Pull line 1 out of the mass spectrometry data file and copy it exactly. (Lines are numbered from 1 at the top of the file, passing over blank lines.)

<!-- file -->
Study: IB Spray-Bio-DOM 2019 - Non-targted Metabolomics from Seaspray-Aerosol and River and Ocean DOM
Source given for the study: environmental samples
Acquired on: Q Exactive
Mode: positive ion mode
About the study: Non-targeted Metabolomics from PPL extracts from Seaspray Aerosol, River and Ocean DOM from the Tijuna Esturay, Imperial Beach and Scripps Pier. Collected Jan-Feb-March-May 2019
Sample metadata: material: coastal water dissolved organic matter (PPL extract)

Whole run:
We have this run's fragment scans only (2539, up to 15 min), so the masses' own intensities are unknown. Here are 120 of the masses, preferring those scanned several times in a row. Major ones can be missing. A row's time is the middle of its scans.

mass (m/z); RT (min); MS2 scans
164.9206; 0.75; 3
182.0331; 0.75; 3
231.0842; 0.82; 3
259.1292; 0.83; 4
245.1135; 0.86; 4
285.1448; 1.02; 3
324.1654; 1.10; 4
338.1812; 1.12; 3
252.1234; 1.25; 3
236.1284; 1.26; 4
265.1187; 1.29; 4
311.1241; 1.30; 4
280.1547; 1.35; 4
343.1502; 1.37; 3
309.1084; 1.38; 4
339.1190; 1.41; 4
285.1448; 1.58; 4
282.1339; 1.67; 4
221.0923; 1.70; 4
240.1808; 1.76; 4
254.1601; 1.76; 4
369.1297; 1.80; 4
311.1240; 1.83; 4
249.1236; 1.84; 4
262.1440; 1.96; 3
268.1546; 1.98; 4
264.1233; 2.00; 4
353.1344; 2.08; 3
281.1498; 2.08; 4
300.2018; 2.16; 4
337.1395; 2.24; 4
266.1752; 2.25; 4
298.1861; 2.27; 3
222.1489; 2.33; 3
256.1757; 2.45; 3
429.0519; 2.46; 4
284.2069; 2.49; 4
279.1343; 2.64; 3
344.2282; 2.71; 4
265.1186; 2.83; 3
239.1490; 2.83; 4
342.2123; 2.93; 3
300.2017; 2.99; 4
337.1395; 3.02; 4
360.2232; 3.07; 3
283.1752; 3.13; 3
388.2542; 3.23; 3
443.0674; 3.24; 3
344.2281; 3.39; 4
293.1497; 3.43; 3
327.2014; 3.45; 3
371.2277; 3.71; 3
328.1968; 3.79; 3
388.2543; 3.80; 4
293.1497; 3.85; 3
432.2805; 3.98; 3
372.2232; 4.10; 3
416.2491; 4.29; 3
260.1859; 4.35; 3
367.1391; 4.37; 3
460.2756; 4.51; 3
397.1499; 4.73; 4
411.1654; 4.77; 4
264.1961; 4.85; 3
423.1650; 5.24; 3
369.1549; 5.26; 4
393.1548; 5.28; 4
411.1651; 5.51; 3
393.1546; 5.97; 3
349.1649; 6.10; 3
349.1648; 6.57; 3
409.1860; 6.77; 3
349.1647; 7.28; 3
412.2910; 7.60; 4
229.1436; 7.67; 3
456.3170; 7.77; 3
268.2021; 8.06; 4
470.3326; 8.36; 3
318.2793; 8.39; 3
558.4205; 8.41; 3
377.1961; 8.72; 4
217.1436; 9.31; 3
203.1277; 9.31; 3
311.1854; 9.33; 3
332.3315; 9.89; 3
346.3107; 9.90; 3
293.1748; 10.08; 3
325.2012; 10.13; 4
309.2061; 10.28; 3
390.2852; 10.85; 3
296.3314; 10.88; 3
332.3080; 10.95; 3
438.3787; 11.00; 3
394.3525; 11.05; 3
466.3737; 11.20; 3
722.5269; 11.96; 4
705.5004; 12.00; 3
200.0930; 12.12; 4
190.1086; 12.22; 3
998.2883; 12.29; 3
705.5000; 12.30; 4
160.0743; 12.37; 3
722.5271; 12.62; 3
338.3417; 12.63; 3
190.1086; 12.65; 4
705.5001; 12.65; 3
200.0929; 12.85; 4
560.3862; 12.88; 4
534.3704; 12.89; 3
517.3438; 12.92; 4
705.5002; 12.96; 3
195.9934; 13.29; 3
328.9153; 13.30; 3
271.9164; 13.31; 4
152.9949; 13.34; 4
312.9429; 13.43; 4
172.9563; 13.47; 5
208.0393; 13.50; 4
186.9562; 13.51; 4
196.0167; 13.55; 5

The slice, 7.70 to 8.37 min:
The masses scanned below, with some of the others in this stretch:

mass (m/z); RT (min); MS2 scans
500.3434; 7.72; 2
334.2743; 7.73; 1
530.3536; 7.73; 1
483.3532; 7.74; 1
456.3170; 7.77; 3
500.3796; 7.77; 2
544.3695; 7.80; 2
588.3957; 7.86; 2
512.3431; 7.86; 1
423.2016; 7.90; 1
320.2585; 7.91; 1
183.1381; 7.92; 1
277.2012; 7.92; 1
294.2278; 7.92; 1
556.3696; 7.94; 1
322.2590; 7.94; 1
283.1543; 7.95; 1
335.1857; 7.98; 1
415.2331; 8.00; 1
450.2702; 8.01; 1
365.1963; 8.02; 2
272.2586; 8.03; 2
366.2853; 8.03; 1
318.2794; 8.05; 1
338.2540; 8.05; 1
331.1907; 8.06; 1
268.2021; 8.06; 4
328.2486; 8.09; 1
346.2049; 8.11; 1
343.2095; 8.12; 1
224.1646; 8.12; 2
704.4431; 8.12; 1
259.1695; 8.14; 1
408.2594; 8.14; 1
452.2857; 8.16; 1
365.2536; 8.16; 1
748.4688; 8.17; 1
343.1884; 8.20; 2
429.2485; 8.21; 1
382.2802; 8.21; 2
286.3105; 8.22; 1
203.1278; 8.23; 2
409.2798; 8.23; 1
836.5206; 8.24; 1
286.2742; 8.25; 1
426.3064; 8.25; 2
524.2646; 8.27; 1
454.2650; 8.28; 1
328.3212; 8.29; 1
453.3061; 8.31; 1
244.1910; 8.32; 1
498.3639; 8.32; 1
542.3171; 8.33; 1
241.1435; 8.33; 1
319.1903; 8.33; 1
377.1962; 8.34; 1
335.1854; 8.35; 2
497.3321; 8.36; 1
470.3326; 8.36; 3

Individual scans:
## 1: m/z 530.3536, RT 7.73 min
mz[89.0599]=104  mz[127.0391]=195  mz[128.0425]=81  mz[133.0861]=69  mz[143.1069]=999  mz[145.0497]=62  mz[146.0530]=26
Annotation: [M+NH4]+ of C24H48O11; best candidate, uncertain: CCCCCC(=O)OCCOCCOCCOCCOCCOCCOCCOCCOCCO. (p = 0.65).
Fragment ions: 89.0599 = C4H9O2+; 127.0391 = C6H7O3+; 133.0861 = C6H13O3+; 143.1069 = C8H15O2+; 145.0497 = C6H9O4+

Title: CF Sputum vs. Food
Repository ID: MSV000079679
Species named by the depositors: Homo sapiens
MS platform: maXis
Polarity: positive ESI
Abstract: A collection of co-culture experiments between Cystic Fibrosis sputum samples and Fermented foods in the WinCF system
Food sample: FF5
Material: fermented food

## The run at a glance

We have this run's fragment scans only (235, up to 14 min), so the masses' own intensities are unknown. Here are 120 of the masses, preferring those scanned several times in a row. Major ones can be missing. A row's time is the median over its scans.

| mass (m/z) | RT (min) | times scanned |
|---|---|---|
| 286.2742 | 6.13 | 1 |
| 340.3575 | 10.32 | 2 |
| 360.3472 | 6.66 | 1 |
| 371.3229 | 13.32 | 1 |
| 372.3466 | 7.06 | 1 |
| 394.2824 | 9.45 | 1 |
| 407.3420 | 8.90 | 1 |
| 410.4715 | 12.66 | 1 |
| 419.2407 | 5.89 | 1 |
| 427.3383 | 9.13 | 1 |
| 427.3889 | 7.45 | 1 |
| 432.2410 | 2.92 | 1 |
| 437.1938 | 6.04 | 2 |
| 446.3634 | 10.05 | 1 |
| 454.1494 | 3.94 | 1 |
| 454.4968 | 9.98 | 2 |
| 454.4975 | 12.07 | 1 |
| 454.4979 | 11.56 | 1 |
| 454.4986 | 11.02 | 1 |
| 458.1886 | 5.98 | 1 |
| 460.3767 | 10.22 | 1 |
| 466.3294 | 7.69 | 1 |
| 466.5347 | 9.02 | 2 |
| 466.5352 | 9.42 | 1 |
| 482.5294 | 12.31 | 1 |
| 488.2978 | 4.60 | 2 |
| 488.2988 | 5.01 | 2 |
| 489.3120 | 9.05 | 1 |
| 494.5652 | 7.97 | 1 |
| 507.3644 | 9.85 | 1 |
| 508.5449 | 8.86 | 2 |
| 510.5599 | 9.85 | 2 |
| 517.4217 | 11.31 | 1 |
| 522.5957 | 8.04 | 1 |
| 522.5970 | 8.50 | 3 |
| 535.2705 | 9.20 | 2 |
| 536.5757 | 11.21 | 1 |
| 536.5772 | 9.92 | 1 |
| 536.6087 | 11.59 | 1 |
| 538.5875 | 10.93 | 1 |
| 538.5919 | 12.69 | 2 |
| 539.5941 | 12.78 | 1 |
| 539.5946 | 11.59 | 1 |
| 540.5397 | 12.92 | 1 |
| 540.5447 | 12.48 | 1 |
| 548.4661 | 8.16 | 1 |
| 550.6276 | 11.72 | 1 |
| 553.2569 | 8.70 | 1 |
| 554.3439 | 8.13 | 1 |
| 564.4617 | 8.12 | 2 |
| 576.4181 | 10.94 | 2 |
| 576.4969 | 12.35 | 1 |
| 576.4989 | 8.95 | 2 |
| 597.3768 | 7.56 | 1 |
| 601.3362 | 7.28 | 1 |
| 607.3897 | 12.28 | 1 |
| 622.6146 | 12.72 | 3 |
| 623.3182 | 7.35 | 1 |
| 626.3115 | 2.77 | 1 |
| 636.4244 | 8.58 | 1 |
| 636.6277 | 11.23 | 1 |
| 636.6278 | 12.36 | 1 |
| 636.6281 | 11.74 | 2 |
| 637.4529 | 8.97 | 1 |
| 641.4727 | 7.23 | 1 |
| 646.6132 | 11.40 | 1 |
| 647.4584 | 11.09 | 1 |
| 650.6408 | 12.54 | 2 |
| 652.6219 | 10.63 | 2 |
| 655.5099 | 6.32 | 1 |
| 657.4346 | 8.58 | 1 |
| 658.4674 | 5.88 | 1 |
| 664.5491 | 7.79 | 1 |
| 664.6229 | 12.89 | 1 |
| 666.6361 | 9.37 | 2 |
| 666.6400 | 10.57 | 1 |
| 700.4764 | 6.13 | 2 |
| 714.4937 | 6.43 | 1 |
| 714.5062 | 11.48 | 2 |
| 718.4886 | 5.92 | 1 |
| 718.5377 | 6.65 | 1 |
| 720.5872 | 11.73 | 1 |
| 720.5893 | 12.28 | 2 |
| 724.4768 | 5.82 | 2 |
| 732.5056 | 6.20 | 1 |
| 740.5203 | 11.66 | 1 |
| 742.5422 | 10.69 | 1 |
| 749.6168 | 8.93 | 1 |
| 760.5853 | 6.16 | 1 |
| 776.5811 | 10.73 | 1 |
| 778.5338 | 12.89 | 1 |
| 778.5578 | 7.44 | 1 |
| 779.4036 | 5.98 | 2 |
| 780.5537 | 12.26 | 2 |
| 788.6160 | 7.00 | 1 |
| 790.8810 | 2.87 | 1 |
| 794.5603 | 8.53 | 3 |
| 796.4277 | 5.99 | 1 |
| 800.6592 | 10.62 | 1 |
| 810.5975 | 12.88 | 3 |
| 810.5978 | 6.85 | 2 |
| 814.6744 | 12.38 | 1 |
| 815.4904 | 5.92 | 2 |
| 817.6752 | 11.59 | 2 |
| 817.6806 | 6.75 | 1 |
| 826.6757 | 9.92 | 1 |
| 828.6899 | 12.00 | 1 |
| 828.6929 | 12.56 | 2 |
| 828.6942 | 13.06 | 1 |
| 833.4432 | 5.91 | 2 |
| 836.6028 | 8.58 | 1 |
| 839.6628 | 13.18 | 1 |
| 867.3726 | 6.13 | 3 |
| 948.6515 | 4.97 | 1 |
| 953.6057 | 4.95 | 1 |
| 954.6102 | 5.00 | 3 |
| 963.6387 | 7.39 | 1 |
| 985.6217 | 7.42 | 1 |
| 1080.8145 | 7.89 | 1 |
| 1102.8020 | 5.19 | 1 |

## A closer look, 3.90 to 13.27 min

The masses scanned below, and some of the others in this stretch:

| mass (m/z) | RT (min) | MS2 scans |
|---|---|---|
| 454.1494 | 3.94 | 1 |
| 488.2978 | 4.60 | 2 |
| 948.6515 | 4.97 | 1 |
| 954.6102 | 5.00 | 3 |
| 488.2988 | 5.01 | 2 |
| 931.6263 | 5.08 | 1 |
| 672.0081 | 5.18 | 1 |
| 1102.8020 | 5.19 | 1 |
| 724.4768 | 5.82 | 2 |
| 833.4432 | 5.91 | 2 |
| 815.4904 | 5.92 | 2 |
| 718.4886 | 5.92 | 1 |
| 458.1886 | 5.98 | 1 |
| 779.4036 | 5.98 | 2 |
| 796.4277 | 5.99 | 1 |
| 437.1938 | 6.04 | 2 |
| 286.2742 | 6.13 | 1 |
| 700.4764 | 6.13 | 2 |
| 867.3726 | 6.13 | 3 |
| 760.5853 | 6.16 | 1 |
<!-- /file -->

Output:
Study: IB Spray-Bio-DOM 2019 - Non-targted Metabolomics from Seaspray-Aerosol and River and Ocean DOM